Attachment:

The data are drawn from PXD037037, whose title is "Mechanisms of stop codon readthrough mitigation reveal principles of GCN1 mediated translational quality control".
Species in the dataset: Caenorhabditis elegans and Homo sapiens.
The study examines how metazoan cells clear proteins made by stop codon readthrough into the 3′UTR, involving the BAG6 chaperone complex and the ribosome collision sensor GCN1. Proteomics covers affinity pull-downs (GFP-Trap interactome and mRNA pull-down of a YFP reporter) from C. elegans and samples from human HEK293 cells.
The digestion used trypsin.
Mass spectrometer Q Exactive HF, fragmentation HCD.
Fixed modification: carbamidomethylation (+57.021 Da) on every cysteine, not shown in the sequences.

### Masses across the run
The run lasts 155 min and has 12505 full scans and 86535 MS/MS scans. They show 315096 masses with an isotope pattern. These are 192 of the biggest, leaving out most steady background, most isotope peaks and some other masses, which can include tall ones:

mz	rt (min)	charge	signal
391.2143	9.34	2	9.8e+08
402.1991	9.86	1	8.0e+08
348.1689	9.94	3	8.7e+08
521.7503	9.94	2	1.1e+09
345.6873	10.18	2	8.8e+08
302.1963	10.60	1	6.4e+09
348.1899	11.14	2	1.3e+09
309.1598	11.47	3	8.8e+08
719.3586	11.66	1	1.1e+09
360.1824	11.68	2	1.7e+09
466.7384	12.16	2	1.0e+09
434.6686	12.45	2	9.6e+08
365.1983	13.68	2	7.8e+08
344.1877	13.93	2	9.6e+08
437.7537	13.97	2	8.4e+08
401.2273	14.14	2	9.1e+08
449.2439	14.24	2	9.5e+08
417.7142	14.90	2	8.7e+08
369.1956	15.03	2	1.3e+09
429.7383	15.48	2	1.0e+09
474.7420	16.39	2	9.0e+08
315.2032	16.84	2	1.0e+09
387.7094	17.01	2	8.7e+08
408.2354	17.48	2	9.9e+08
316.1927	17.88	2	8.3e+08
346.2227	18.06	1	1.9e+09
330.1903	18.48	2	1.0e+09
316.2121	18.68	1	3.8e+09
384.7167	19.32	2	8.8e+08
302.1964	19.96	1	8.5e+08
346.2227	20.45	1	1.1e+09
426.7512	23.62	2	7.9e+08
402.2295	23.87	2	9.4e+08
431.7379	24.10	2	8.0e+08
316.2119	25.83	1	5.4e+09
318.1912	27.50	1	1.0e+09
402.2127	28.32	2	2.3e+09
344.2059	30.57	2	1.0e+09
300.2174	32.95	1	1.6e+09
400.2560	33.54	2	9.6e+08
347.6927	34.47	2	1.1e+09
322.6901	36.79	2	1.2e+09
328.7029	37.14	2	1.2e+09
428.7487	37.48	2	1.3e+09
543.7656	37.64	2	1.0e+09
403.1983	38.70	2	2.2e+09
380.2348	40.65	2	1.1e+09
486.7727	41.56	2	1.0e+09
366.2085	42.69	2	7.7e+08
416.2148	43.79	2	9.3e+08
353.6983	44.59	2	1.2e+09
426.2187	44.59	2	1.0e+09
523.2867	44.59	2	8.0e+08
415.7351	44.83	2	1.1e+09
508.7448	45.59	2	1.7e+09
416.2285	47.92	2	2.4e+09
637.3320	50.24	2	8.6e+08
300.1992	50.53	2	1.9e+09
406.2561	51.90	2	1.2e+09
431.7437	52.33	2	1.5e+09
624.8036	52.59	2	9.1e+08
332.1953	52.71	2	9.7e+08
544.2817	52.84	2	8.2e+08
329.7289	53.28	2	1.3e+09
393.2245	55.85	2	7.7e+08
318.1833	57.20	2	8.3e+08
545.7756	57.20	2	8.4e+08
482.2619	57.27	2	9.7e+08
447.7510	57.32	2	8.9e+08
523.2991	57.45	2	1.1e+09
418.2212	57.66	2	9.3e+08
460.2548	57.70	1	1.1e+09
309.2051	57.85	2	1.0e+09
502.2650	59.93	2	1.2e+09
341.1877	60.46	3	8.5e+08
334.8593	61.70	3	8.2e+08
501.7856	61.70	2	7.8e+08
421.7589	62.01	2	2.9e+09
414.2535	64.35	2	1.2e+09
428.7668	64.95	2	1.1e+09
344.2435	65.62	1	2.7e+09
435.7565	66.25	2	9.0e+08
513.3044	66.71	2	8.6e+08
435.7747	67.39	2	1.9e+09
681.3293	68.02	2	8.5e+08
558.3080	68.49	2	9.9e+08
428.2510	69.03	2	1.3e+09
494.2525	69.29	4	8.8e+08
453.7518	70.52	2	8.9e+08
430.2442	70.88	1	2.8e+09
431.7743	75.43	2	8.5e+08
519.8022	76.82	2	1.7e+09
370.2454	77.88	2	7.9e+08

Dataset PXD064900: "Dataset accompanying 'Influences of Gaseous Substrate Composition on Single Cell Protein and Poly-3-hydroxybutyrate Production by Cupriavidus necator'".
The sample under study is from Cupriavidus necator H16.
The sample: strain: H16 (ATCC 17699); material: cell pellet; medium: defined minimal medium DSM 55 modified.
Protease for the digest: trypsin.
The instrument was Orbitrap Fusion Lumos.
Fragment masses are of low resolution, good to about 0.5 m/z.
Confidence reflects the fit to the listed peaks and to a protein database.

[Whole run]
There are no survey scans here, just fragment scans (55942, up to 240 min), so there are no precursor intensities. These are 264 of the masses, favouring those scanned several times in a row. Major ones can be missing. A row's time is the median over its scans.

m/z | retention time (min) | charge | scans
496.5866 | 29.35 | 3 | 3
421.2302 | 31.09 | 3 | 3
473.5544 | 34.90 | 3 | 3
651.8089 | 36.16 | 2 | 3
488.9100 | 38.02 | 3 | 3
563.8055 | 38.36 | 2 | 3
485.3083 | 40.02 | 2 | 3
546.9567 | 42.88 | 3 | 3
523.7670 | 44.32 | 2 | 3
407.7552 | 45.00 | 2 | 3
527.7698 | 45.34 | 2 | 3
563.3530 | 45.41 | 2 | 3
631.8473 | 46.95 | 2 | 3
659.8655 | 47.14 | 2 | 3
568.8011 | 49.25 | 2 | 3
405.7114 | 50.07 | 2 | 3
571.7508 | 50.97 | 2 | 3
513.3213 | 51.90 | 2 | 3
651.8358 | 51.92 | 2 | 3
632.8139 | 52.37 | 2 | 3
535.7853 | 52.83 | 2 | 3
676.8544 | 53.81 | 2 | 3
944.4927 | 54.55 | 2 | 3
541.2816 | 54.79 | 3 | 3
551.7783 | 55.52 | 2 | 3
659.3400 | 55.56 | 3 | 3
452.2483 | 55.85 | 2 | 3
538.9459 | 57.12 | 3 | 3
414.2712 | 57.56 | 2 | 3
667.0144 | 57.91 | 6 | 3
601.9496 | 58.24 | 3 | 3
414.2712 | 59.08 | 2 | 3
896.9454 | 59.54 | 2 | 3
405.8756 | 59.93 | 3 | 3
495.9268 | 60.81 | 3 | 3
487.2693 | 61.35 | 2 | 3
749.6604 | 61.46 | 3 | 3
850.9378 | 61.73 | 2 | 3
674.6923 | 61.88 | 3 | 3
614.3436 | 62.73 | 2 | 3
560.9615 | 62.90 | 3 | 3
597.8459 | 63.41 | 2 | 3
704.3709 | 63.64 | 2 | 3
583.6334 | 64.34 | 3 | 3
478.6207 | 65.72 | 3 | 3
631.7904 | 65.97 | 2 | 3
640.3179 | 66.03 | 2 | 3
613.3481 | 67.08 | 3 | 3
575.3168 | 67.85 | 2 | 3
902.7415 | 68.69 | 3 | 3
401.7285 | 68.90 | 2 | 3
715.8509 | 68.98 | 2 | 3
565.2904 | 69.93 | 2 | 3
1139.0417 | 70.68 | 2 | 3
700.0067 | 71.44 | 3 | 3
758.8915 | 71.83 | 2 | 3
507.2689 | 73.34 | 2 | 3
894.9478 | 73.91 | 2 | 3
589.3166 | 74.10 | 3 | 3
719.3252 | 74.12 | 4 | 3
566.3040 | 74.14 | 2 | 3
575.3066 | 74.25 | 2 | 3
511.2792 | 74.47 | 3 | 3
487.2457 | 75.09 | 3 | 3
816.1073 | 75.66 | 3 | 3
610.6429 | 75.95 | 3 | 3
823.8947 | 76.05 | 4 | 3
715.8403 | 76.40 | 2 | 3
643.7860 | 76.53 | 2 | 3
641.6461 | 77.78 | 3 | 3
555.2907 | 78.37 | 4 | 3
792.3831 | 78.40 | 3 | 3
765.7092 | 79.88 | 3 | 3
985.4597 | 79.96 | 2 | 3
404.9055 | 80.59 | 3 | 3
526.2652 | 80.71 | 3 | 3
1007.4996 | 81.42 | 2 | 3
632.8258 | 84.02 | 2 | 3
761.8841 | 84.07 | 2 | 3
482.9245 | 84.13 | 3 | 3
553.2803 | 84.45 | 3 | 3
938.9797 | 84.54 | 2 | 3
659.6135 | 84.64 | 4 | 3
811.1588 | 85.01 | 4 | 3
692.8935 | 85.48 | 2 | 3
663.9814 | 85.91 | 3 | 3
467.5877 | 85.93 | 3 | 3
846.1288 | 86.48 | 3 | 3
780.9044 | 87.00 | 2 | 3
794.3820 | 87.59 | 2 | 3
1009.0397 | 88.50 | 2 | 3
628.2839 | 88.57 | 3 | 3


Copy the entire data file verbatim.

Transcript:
The data are drawn from PXD037037, whose title is "Mechanisms of stop codon readthrough mitigation reveal principles of GCN1 mediated translational quality control".
Species in the dataset: Caenorhabditis elegans and Homo sapiens.
The study examines how metazoan cells clear proteins made by stop codon readthrough into the 3′UTR, involving the BAG6 chaperone complex and the ribosome collision sensor GCN1. Proteomics covers affinity pull-downs (GFP-Trap interactome and mRNA pull-down of a YFP reporter) from C. elegans and samples from human HEK293 cells.
The digestion used trypsin.
Mass spectrometer Q Exactive HF, fragmentation HCD.
Fixed modification: carbamidomethylation (+57.021 Da) on every cysteine, not shown in the sequences.

### Masses across the run
The run lasts 155 min and has 12505 full scans and 86535 MS/MS scans. They show 315096 masses with an isotope pattern. These are 192 of the biggest, leaving out most steady background, most isotope peaks and some other masses, which can include tall ones:

mz	rt (min)	charge	signal
391.2143	9.34	2	9.8e+08
402.1991	9.86	1	8.0e+08
348.1689	9.94	3	8.7e+08
521.7503	9.94	2	1.1e+09
345.6873	10.18	2	8.8e+08
302.1963	10.60	1	6.4e+09
348.1899	11.14	2	1.3e+09
309.1598	11.47	3	8.8e+08
719.3586	11.66	1	1.1e+09
360.1824	11.68	2	1.7e+09
466.7384	12.16	2	1.0e+09
434.6686	12.45	2	9.6e+08
365.1983	13.68	2	7.8e+08
344.1877	13.93	2	9.6e+08
437.7537	13.97	2	8.4e+08
401.2273	14.14	2	9.1e+08
449.2439	14.24	2	9.5e+08
417.7142	14.90	2	8.7e+08
369.1956	15.03	2	1.3e+09
429.7383	15.48	2	1.0e+09
474.7420	16.39	2	9.0e+08
315.2032	16.84	2	1.0e+09
387.7094	17.01	2	8.7e+08
408.2354	17.48	2	9.9e+08
316.1927	17.88	2	8.3e+08
346.2227	18.06	1	1.9e+09
330.1903	18.48	2	1.0e+09
316.2121	18.68	1	3.8e+09
384.7167	19.32	2	8.8e+08
302.1964	19.96	1	8.5e+08
346.2227	20.45	1	1.1e+09
426.7512	23.62	2	7.9e+08
402.2295	23.87	2	9.4e+08
431.7379	24.10	2	8.0e+08
316.2119	25.83	1	5.4e+09
318.1912	27.50	1	1.0e+09
402.2127	28.32	2	2.3e+09
344.2059	30.57	2	1.0e+09
300.2174	32.95	1	1.6e+09
400.2560	33.54	2	9.6e+08
347.6927	34.47	2	1.1e+09
322.6901	36.79	2	1.2e+09
328.7029	37.14	2	1.2e+09
428.7487	37.48	2	1.3e+09
543.7656	37.64	2	1.0e+09
403.1983	38.70	2	2.2e+09
380.2348	40.65	2	1.1e+09
486.7727	41.56	2	1.0e+09
366.2085	42.69	2	7.7e+08
416.2148	43.79	2	9.3e+08
353.6983	44.59	2	1.2e+09
426.2187	44.59	2	1.0e+09
523.2867	44.59	2	8.0e+08
415.7351	44.83	2	1.1e+09
508.7448	45.59	2	1.7e+09
416.2285	47.92	2	2.4e+09
637.3320	50.24	2	8.6e+08
300.1992	50.53	2	1.9e+09
406.2561	51.90	2	1.2e+09
431.7437	52.33	2	1.5e+09
624.8036	52.59	2	9.1e+08
332.1953	52.71	2	9.7e+08
544.2817	52.84	2	8.2e+08
329.7289	53.28	2	1.3e+09
393.2245	55.85	2	7.7e+08
318.1833	57.20	2	8.3e+08
545.7756	57.20	2	8.4e+08
482.2619	57.27	2	9.7e+08
447.7510	57.32	2	8.9e+08
523.2991	57.45	2	1.1e+09
418.2212	57.66	2	9.3e+08
460.2548	57.70	1	1.1e+09
309.2051	57.85	2	1.0e+09
502.2650	59.93	2	1.2e+09
341.1877	60.46	3	8.5e+08
334.8593	61.70	3	8.2e+08
501.7856	61.70	2	7.8e+08
421.7589	62.01	2	2.9e+09
414.2535	64.35	2	1.2e+09
428.7668	64.95	2	1.1e+09
344.2435	65.62	1	2.7e+09
435.7565	66.25	2	9.0e+08
513.3044	66.71	2	8.6e+08
435.7747	67.39	2	1.9e+09
681.3293	68.02	2	8.5e+08
558.3080	68.49	2	9.9e+08
428.2510	69.03	2	1.3e+09
494.2525	69.29	4	8.8e+08
453.7518	70.52	2	8.9e+08
430.2442	70.88	1	2.8e+09
431.7743	75.43	2	8.5e+08
519.8022	76.82	2	1.7e+09
370.2454	77.88	2	7.9e+08

Dataset PXD064900: "Dataset accompanying 'Influences of Gaseous Substrate Composition on Single Cell Protein and Poly-3-hydroxybutyrate Production by Cupriavidus necator'".
The sample under study is from Cupriavidus necator H16.
The sample: strain: H16 (ATCC 17699); material: cell pellet; medium: defined minimal medium DSM 55 modified.
Protease for the digest: trypsin.
The instrument was Orbitrap Fusion Lumos.
Fragment masses are of low resolution, good to about 0.5 m/z.
Confidence reflects the fit to the listed peaks and to a protein database.

[Whole run]
There are no survey scans here, just fragment scans (55942, up to 240 min), so there are no precursor intensities. These are 264 of the masses, favouring those scanned several times in a row. Major ones can be missing. A row's time is the median over its scans.

m/z | retention time (min) | charge | scans
496.5866 | 29.35 | 3 | 3
421.2302 | 31.09 | 3 | 3
473.5544 | 34.90 | 3 | 3
651.8089 | 36.16 | 2 | 3
488.9100 | 38.02 | 3 | 3
563.8055 | 38.36 | 2 | 3
485.3083 | 40.02 | 2 | 3
546.9567 | 42.88 | 3 | 3
523.7670 | 44.32 | 2 | 3
407.7552 | 45.00 | 2 | 3
527.7698 | 45.34 | 2 | 3
563.3530 | 45.41 | 2 | 3
631.8473 | 46.95 | 2 | 3
659.8655 | 47.14 | 2 | 3
568.8011 | 49.25 | 2 | 3
405.7114 | 50.07 | 2 | 3
571.7508 | 50.97 | 2 | 3
513.3213 | 51.90 | 2 | 3
651.8358 | 51.92 | 2 | 3
632.8139 | 52.37 | 2 | 3
535.7853 | 52.83 | 2 | 3
676.8544 | 53.81 | 2 | 3
944.4927 | 54.55 | 2 | 3
541.2816 | 54.79 | 3 | 3
551.7783 | 55.52 | 2 | 3
659.3400 | 55.56 | 3 | 3
452.2483 | 55.85 | 2 | 3
538.9459 | 57.12 | 3 | 3
414.2712 | 57.56 | 2 | 3
667.0144 | 57.91 | 6 | 3
601.9496 | 58.24 | 3 | 3
414.2712 | 59.08 | 2 | 3
896.9454 | 59.54 | 2 | 3
405.8756 | 59.93 | 3 | 3
495.9268 | 60.81 | 3 | 3
487.2693 | 61.35 | 2 | 3
749.6604 | 61.46 | 3 | 3
850.9378 | 61.73 | 2 | 3
674.6923 | 61.88 | 3 | 3
614.3436 | 62.73 | 2 | 3
560.9615 | 62.90 | 3 | 3
597.8459 | 63.41 | 2 | 3
704.3709 | 63.64 | 2 | 3
583.6334 | 64.34 | 3 | 3
478.6207 | 65.72 | 3 | 3
631.7904 | 65.97 | 2 | 3
640.3179 | 66.03 | 2 | 3
613.3481 | 67.08 | 3 | 3
575.3168 | 67.85 | 2 | 3
902.7415 | 68.69 | 3 | 3
401.7285 | 68.90 | 2 | 3
715.8509 | 68.98 | 2 | 3
565.2904 | 69.93 | 2 | 3
1139.0417 | 70.68 | 2 | 3
700.0067 | 71.44 | 3 | 3
758.8915 | 71.83 | 2 | 3
507.2689 | 73.34 | 2 | 3
894.9478 | 73.91 | 2 | 3
589.3166 | 74.10 | 3 | 3
719.3252 | 74.12 | 4 | 3
566.3040 | 74.14 | 2 | 3
575.3066 | 74.25 | 2 | 3
511.2792 | 74.47 | 3 | 3
487.2457 | 75.09 | 3 | 3
816.1073 | 75.66 | 3 | 3
610.6429 | 75.95 | 3 | 3
823.8947 | 76.05 | 4 | 3
715.8403 | 76.40 | 2 | 3
643.7860 | 76.53 | 2 | 3
641.6461 | 77.78 | 3 | 3
555.2907 | 78.37 | 4 | 3
792.3831 | 78.40 | 3 | 3
765.7092 | 79.88 | 3 | 3
985.4597 | 79.96 | 2 | 3
404.9055 | 80.59 | 3 | 3
526.2652 | 80.71 | 3 | 3
1007.4996 | 81.42 | 2 | 3
632.8258 | 84.02 | 2 | 3
761.8841 | 84.07 | 2 | 3
482.9245 | 84.13 | 3 | 3
553.2803 | 84.45 | 3 | 3
938.9797 | 84.54 | 2 | 3
659.6135 | 84.64 | 4 | 3
811.1588 | 85.01 | 4 | 3
692.8935 | 85.48 | 2 | 3
663.9814 | 85.91 | 3 | 3
467.5877 | 85.93 | 3 | 3
846.1288 | 86.48 | 3 | 3
780.9044 | 87.00 | 2 | 3
794.3820 | 87.59 | 2 | 3
1009.0397 | 88.50 | 2 | 3
628.2839 | 88.57 | 3 | 3